Let Me Take Your Coat… Or Else
Text Isabelle Hale
Well, it’s coat-wearing season in Russia, and we all know what that means – mandatory coat-checking. As any becoated museumgoer who has been stopped by a guard and sent back to the garderob [coatcheck] can attest, unpeeling and surrendering your coat to the authorities is an inviolable part of Russian culture. Certainly, coat-checking accommodations exist in museums and restaurants in other cold climes the world over, but elsewhere their services fall into the category of choice – not requirement.
In Russia, however, foreign visitors and local expats alike are acutely aware of the tyranny of the coat-check attendant, the matron (typically) who is entrusted with the task of overseeing the proper observance of this national custom of coat-checking and enforcing the codes of behavior that go along with it.
For example, while your fancier garderob may be equipped with hangers, hooks are more common at runof-the mill facilities, especially those of Soviet vintage. It is therefore essential to make sure your coat is equipped with a loop – fabric, chain-link, leather, etc. – in the lining at the neck for easy hanging. To violate this behavioral norm is to commit a cultural faux pas and to risk irritating the coat-checker – not to mention derailing the coat-checking ritual.
Sometimes the enforcement can be extreme. Consider the experience of an unlucky graduate student living in mid- 1990s Moscow who awoke one morning to find, not unlike Ivan Yakovlevich in Nikolai Gogol’s The Nose, that the loop in the collar of his coat had torn. At the library that day, the coat-check lady refused to take the coat. When the unsuspecting student insisted, citing the burly guard at the reading room door who would not allow him in with the coat, she finally took it to a hook and angrily punched it clear through the lining where the loop had been.
Kinder responses are also possible. With his coat hemorrhaging down feathers for several days, the same student encountered a different garderob matron (or was she a guardian angel in disguise?) at a different library. This one took pity on him and his unfortunate outerwear. At the end of a hard day of research, he retrieved his coat to discover the hole mended and in its place a sturdy loop hand-sewn firmly into the neck of the garment.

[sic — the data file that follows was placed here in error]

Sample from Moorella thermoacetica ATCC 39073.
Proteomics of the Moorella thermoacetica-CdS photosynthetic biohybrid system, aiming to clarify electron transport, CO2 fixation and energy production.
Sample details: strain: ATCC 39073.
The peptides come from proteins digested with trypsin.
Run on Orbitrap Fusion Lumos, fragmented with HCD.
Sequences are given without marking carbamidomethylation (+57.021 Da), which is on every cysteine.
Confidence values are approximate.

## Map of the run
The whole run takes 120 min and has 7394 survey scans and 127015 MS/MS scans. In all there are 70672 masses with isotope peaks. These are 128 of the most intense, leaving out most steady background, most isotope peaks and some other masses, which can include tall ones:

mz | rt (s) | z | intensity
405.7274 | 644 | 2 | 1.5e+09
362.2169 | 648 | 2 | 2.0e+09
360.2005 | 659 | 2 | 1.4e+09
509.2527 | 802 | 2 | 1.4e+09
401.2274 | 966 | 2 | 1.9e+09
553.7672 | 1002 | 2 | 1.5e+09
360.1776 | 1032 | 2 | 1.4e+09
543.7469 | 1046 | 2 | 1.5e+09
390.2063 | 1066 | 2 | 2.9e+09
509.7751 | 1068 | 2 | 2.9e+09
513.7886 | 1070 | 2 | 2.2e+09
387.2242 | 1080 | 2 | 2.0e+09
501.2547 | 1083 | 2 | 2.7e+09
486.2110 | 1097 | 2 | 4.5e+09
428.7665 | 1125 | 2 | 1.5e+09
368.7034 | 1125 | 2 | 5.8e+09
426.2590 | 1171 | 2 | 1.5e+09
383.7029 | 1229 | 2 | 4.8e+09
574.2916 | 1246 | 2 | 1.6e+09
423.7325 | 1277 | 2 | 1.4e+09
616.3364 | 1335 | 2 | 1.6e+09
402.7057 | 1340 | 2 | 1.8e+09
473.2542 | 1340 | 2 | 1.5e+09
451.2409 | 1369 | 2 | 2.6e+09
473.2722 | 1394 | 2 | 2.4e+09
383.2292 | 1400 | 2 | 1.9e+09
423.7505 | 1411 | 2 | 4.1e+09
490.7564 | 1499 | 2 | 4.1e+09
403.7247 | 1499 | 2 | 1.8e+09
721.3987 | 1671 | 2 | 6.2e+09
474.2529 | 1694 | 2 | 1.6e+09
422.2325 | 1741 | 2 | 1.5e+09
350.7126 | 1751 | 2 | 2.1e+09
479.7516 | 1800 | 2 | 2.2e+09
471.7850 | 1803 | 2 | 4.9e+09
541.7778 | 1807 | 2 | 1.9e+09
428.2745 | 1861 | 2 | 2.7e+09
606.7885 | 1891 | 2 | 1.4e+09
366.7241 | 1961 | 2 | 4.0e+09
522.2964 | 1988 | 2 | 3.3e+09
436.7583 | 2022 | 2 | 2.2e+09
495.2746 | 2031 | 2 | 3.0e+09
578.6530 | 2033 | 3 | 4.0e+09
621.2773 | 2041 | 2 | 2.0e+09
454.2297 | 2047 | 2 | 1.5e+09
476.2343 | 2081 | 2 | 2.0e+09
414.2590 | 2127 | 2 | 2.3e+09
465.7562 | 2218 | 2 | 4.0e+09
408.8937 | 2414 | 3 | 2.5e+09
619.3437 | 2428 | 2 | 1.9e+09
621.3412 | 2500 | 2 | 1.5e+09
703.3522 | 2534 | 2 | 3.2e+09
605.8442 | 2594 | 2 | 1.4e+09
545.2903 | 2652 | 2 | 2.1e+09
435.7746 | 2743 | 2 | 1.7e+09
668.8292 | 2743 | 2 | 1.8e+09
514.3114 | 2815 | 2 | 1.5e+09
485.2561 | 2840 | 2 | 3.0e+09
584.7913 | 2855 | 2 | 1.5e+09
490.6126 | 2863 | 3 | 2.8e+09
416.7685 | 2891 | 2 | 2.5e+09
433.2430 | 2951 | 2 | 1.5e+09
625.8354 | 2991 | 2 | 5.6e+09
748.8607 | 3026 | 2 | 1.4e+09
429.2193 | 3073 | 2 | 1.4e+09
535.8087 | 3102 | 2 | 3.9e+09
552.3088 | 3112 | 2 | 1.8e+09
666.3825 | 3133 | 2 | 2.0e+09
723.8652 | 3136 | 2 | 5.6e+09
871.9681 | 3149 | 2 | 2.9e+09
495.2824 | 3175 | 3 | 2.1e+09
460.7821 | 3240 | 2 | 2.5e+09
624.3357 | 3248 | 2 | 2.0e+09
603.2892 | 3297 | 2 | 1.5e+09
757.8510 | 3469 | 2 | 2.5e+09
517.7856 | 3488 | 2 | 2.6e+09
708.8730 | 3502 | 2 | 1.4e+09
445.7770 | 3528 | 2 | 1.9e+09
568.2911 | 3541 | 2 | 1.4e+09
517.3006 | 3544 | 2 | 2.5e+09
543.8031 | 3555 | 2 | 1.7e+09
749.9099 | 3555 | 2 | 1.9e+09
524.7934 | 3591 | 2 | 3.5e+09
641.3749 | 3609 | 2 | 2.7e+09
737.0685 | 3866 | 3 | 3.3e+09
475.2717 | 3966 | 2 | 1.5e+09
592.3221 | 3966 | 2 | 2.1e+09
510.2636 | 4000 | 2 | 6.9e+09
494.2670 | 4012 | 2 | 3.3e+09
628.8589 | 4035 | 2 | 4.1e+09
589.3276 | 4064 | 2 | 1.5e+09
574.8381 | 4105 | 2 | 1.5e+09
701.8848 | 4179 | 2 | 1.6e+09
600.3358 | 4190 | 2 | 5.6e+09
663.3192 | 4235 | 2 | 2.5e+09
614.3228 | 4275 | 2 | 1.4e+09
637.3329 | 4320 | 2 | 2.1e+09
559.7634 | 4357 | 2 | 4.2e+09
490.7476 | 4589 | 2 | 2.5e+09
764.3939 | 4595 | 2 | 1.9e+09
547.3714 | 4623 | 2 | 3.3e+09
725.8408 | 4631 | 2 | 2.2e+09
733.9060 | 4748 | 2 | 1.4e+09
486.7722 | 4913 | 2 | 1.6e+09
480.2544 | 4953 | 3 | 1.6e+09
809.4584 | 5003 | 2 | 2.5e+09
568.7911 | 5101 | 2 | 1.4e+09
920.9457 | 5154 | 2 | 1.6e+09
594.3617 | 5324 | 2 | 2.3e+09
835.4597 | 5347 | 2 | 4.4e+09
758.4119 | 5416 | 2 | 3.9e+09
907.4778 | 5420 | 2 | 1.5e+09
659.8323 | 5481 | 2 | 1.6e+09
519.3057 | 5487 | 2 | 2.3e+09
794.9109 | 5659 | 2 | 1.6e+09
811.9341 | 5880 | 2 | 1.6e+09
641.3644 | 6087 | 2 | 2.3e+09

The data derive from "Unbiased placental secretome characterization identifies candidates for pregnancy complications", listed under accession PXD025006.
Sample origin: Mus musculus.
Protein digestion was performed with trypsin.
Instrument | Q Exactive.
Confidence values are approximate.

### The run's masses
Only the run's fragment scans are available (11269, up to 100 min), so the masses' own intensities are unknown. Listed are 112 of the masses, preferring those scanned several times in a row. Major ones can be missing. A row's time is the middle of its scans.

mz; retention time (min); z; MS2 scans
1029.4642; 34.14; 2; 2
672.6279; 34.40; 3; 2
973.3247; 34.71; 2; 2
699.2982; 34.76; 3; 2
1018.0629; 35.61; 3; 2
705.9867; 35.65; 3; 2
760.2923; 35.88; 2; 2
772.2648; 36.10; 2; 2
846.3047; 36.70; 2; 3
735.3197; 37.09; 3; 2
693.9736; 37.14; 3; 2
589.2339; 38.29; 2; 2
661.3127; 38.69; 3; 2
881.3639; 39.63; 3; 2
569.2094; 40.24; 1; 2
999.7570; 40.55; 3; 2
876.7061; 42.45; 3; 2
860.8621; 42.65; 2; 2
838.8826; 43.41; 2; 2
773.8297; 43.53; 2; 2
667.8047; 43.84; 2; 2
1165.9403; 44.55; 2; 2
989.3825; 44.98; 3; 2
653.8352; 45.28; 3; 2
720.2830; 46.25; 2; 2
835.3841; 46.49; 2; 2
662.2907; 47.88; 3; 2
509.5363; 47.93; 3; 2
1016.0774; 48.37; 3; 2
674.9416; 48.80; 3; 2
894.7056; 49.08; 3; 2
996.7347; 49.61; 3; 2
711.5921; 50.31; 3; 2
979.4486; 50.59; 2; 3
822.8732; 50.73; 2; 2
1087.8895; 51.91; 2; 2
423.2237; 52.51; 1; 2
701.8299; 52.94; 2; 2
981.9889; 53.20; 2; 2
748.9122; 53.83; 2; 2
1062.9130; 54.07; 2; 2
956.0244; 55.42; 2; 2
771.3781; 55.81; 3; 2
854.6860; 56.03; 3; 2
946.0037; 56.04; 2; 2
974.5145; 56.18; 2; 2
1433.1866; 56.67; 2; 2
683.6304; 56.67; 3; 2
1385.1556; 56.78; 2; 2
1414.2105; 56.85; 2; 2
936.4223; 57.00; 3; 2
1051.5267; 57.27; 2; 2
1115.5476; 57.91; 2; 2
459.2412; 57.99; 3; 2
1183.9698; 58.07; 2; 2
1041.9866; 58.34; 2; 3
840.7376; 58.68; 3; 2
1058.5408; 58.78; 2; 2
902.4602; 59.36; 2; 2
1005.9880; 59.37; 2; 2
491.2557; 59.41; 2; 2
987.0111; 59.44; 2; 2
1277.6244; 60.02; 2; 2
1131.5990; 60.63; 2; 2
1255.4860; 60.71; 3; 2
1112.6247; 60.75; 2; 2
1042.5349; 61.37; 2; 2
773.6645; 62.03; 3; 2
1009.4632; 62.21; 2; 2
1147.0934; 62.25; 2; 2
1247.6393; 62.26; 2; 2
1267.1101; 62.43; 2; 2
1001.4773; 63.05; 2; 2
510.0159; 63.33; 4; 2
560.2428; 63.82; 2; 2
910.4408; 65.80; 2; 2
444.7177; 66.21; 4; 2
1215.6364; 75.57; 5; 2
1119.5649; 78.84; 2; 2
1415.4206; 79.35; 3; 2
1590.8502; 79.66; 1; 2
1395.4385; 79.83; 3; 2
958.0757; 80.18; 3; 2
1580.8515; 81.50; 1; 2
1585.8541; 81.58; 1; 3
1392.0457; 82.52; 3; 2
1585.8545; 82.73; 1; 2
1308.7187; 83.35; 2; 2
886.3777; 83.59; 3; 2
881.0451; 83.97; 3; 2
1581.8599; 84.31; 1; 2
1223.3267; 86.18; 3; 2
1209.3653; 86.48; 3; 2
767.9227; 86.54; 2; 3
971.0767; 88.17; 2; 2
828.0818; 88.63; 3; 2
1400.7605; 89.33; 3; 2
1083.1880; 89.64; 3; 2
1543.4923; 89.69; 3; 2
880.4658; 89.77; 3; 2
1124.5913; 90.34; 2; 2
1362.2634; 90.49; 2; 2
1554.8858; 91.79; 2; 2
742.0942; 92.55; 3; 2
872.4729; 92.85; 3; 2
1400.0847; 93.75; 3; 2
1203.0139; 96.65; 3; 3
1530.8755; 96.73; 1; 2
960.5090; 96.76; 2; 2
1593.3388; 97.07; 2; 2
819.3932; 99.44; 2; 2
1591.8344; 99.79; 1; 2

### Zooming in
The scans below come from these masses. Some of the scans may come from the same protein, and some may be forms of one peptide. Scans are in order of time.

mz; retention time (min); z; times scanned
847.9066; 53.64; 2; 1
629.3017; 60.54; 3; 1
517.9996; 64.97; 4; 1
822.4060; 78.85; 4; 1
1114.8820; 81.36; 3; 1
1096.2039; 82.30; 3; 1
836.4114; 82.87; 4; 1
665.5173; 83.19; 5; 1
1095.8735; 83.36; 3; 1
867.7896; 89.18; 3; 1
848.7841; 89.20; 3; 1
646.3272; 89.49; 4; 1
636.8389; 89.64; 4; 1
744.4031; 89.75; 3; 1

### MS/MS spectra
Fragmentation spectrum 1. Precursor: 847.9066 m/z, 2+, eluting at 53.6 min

While the benefits of not having to lug your coat around with you indoors are clear, in Russia the custom of coatremoval upon entering the great indoors has evolved into a highly ritualized – and unfl outable – observance. Keeping your coat with you – let alone on you – is simply anathema.
In a country where coat-wearing is a way of life, the etiquette of checking your coat has become a highly ritualized observance.
Why is that?
The complex answer seems to flow from a pervasive, immutable dichotomy central to Russian culture, that between outside and inside. While the Russian love of nature runs deep (see “A Day at the Dacha”, Passport’s September 2008 issue), the sanctity of the indoors does as well.
The border between the two realms – the outside and the inside – is strictly marked, and a series of rites accompany passage from one to the other. In public buildings, it is oft en not one but two sets of doors that signal the boundary. Apartment buildings may have the transitional space of the pod’yezd [entryway], which, although technically indoors, might as well not be. Instead, it is the apartment door – which is, strangely, oft en upholstered – that serves as the dividing line. On one side is a cold, dirty, harsh world; on the other is a warm, scrubbed, domestic space where one is clean and safe. At the threshold, all vestiges of the outside and everything that has come into contact with it must be removed: Outerwear and shoes must come off. Sometimes street clothes are exchanged for “house clothes.” It is at this point that the ubiquitous, all-important tapki [slippers] appear. Often extra pairs of tapki are kept on hand for guests.
Just as a perfect separation must be maintained between the contaminated outside and the pristine inside of the apartment, so must it be preserved upon entry into a cultural venue or restaurant. Th ese interiors may serve as surrogates for their domestic equivalents where entertainment and dining more regularly occur and, as such, must remain unsullied. Anything that smacks of street taint must be banished, left at the door, never to touch the purity of the inner sanctum. In a way, then, the cultural insistence upon coatremoval signifies a deep-held respect for hearth and home.
So checking your coat comes down to a question of civilized versus uncivilized behavior. After all, the ability to take off our coats is what separates us from the animals. Perhaps this explains the contemptuous look one frozen expat received from a couple of coat-check devushki when she declined to hand over her coat upon entering a chi-chi central Moscow restaurant on a recent chilly evening.
Or maybe not. Perhaps Russian coat-checking culture is as deep and inscrutable as the Russian soul itself, proving once more the enduring truth of those immortal Churchillian words: Russia is a coat-check tag wrapped in a pair of mittens inside a coat pocket.